The UK’s economic performance is making it a good time to invest in the UK for foreign buyers.
Across the world, a number of different economies are starting to recover at long last following the global financial crisis that struck down many markets, and this has led to a change in sentiment, with more people looking to invest their money.
It’s the reason, for example, that a greater proportion of Australian homes have been snapped up by Chinese investors in the past two years, as they seek out areas of the world with the best chances of strong returns.
And with the UK economy starting to pick up again, is now the right time for investors to put their money in the property market in this country?
The UK economy is now starting to see impressive levels of recovery, with the tides having turned at last in June last year. Economists now predict that the economy will expand by some 2.7 per cent in 2014 as a whole.
According to the latest report from Currency Solutions, this has left the pound now in its strongest position for years, and predicts that as unemployment levels fall and interest rates rise throughout 2014 and 2015, the UK will be in a much stronger position to protect the investment of foreign buyers.
Perhaps the biggest reason to invest in the UK property market at the moment is simply how well it is recovering. In a straight look at house prices, Nationwide’s latest report puts prices at 11.1 per cent higher in May 2014 than they were a year ago, showing the potential for capital gains across the market.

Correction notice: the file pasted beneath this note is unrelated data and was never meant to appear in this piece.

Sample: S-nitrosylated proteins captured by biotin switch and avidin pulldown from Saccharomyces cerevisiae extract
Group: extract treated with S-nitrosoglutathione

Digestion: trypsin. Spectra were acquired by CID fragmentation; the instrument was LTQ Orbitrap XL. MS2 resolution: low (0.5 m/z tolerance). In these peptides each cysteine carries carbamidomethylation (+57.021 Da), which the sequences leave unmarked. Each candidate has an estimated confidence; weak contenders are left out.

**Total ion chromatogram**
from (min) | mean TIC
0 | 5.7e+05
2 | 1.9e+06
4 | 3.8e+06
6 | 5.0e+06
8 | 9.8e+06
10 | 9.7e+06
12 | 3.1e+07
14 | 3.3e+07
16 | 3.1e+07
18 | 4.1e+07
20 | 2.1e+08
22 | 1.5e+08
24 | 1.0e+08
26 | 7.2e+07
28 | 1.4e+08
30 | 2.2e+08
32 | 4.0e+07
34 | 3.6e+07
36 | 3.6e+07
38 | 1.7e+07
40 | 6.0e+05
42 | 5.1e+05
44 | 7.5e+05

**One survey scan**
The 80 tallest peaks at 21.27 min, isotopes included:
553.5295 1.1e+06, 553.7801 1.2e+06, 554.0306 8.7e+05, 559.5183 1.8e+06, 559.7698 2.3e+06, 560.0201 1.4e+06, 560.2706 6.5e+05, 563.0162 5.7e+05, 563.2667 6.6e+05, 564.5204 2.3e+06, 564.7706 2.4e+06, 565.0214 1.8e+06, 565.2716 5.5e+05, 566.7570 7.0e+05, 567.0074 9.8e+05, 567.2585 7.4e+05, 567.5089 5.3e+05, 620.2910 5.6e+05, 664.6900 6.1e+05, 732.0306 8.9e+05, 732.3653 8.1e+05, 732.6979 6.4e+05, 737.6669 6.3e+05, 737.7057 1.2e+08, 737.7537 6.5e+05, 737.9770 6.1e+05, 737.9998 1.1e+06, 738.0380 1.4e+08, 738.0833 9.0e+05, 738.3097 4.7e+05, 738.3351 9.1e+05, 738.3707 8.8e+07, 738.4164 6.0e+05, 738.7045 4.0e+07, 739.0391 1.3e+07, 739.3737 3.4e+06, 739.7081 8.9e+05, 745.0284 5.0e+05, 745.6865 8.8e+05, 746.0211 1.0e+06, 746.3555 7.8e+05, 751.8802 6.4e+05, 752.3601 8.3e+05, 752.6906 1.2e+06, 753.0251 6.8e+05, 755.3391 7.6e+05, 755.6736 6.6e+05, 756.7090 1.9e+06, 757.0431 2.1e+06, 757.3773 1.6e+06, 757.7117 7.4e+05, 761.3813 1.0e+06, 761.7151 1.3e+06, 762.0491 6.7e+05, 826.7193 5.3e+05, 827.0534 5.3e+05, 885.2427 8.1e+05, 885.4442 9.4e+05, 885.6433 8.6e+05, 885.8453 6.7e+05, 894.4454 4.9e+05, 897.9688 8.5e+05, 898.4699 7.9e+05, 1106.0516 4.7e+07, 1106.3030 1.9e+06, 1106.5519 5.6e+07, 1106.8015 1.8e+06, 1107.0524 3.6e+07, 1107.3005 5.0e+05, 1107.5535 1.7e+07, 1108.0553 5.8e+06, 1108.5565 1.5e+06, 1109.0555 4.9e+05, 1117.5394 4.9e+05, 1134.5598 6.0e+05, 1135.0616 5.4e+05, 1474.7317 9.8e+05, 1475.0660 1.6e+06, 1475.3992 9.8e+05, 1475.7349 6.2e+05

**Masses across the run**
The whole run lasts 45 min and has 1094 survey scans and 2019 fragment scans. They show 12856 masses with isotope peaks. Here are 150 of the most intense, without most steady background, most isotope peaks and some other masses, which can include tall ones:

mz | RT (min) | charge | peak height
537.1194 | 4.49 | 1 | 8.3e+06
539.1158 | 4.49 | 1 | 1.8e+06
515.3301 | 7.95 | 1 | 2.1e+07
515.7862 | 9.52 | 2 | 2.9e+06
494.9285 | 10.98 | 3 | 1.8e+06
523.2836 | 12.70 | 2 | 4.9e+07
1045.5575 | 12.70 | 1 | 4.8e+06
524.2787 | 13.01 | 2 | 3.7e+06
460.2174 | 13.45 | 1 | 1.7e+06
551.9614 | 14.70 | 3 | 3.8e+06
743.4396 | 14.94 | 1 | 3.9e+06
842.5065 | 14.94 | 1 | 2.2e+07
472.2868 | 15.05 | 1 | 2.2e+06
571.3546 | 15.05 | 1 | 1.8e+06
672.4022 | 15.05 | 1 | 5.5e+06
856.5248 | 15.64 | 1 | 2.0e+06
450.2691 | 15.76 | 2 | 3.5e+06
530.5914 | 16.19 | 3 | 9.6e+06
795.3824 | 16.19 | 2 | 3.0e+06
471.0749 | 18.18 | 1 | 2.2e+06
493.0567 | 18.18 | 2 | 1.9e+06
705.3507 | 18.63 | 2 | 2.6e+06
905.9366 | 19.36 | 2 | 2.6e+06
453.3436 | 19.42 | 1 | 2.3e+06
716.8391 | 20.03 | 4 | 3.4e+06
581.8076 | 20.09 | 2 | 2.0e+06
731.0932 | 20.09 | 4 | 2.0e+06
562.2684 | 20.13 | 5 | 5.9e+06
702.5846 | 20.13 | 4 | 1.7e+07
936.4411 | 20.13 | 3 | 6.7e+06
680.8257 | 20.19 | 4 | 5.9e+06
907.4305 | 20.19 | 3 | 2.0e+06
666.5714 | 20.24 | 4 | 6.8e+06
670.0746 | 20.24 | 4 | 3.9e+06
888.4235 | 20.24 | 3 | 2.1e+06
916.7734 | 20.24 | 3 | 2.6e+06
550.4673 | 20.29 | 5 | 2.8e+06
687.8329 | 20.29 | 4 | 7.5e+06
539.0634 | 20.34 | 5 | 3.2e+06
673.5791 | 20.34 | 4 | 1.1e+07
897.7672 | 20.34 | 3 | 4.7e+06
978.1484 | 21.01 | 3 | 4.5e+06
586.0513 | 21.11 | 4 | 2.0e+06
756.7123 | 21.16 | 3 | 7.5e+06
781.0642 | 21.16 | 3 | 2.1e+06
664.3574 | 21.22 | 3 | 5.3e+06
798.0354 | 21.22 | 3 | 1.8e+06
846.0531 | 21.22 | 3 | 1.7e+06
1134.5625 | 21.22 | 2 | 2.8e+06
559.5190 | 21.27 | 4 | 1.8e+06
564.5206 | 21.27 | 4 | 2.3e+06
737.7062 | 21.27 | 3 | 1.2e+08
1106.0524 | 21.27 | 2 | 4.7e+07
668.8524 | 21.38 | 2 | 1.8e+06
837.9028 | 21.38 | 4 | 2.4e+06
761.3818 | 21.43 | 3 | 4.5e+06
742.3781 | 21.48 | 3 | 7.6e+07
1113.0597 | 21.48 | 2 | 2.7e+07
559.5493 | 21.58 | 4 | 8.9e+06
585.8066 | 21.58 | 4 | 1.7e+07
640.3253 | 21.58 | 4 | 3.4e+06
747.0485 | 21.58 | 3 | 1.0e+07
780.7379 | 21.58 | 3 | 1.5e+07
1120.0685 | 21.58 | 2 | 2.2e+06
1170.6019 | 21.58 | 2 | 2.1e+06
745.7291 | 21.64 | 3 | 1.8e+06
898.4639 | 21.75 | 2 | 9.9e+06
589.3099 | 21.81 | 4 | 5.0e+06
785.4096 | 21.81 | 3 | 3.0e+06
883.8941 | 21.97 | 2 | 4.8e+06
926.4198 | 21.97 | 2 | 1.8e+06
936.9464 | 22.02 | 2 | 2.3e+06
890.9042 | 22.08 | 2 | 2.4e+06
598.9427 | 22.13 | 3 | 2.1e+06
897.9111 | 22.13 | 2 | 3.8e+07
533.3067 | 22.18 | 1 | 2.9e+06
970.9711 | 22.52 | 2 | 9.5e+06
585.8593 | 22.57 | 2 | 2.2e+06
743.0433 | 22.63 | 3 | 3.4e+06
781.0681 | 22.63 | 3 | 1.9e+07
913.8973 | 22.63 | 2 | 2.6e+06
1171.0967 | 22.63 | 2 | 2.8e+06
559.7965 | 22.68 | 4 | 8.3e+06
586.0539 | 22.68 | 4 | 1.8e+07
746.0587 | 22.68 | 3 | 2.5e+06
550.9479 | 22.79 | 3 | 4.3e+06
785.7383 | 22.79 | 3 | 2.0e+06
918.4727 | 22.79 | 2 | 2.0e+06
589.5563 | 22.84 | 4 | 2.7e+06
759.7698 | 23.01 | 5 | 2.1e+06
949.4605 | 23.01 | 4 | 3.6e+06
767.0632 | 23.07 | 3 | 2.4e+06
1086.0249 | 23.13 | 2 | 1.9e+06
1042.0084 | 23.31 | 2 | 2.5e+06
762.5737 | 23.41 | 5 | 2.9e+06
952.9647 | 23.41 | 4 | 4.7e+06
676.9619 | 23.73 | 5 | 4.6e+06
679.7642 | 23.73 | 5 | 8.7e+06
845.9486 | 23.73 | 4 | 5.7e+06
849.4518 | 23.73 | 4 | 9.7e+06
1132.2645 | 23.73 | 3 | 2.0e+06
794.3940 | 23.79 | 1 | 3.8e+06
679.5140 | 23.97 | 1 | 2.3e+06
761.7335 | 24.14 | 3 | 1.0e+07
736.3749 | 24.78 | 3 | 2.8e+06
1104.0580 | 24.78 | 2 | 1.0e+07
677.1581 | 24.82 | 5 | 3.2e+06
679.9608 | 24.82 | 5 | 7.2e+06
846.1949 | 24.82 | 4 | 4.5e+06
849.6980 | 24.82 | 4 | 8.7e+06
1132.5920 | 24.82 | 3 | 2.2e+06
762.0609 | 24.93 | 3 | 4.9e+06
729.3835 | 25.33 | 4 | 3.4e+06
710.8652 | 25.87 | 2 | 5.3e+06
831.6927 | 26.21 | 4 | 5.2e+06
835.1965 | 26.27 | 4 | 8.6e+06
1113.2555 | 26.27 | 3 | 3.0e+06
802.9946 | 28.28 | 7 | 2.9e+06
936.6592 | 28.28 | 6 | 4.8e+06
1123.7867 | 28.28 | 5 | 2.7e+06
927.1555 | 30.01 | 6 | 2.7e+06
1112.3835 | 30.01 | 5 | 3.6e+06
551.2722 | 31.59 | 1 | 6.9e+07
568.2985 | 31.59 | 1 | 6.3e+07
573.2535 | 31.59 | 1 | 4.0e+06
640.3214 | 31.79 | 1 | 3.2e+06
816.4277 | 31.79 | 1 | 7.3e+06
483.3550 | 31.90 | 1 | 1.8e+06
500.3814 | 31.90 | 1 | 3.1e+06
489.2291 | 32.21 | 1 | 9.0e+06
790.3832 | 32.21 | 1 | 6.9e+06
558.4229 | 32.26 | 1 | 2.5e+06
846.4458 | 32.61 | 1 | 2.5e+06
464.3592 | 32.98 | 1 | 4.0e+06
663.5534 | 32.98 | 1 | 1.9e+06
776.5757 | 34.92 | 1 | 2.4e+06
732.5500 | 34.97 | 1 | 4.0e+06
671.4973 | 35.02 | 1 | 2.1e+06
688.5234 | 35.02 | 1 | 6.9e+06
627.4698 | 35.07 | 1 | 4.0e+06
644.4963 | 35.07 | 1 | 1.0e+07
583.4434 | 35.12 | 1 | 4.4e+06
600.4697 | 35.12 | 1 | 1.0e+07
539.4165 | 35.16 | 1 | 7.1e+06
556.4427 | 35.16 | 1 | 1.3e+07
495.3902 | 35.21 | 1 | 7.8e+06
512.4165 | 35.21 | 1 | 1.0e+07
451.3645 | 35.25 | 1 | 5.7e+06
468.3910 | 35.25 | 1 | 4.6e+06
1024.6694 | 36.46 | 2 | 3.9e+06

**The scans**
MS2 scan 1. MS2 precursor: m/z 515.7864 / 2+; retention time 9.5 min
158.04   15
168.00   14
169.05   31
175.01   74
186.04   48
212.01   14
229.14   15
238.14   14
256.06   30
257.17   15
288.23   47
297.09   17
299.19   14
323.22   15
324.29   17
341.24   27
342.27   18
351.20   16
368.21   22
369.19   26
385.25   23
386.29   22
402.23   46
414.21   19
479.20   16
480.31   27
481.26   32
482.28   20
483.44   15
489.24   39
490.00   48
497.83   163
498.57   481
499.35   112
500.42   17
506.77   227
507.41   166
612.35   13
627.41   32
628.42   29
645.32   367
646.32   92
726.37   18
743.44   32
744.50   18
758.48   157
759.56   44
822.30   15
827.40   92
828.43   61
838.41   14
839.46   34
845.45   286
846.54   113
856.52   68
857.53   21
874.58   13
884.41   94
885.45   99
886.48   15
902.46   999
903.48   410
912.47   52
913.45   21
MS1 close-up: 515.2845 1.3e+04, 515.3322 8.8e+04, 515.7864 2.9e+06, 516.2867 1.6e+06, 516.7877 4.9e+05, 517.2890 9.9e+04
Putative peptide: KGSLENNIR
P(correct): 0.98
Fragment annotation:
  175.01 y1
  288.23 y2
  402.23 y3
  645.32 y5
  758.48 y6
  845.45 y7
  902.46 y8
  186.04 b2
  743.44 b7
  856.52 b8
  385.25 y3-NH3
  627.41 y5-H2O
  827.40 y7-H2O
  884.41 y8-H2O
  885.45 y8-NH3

For those coming from overseas, though, the best indicator we can look at is the rate of recovery of the pound compared to other currencies in the past year, which indicates that the UK is the place to own in order to see an investment grow in value.
Currency Solutions shows that in the space of the past year (April to April) the pound increased by almost ten per cent against the dollar. What this means for someone coming from America to buy in the UK is that a £250,000 home would now be worth £25,000 more than it would be back home.
The same is true when we hold the pound up against a number of other big currencies across the continent.
For example, the euro has expanded 3.66 per cent slower than the pound in the last 12 months, while Australian-based buyers would have seen their investment grow by £49,950 more than in their own nation (19.98 per cent) if they owned assets in the UK.
It is a reality that looks set to continue for the rest of the year, too, according to the report. It said that the fact unemployment has now fallen below the seven per cent barrier leaves most economists certain that the Bank of England will increase interest rates in the first quarter of 2015.
This, Currency Solutions said, leaves the pound in a very commanding position compared to other major currencies, which should mean it performs well for the rest of 2014 in anticipation of the prices heading upward again – so now really is the time to invest in UK property.
With a general election coming up in mid-2015, and the political uncertainty this can bring, it would also make sense to get in ahead of any potential fall in the value of the pound next year.
The rise of the regions
Of course, the performance of currency is not the only reason to look towards investment at the moment. There are other reasons, such as the potential to hit voids in the market and meet demand head on.
This is something that is starting to take shape in the UK, and particularly in the commercial property market. More and more investors are moving away from the low-supply area that is London and into regional cities where demand is rising and stock is both cheaper and easier to acquire.
In the likes of Liverpool, more and more media companies are moving north to take advantage of lower rents and high quality spaces, leaving investors with a definite demographic to target.
In 2013, £1 billion worth of money from foreign investors was spent in the commercial property sector outside of London, showing just how popular the investment tactic could become down the line.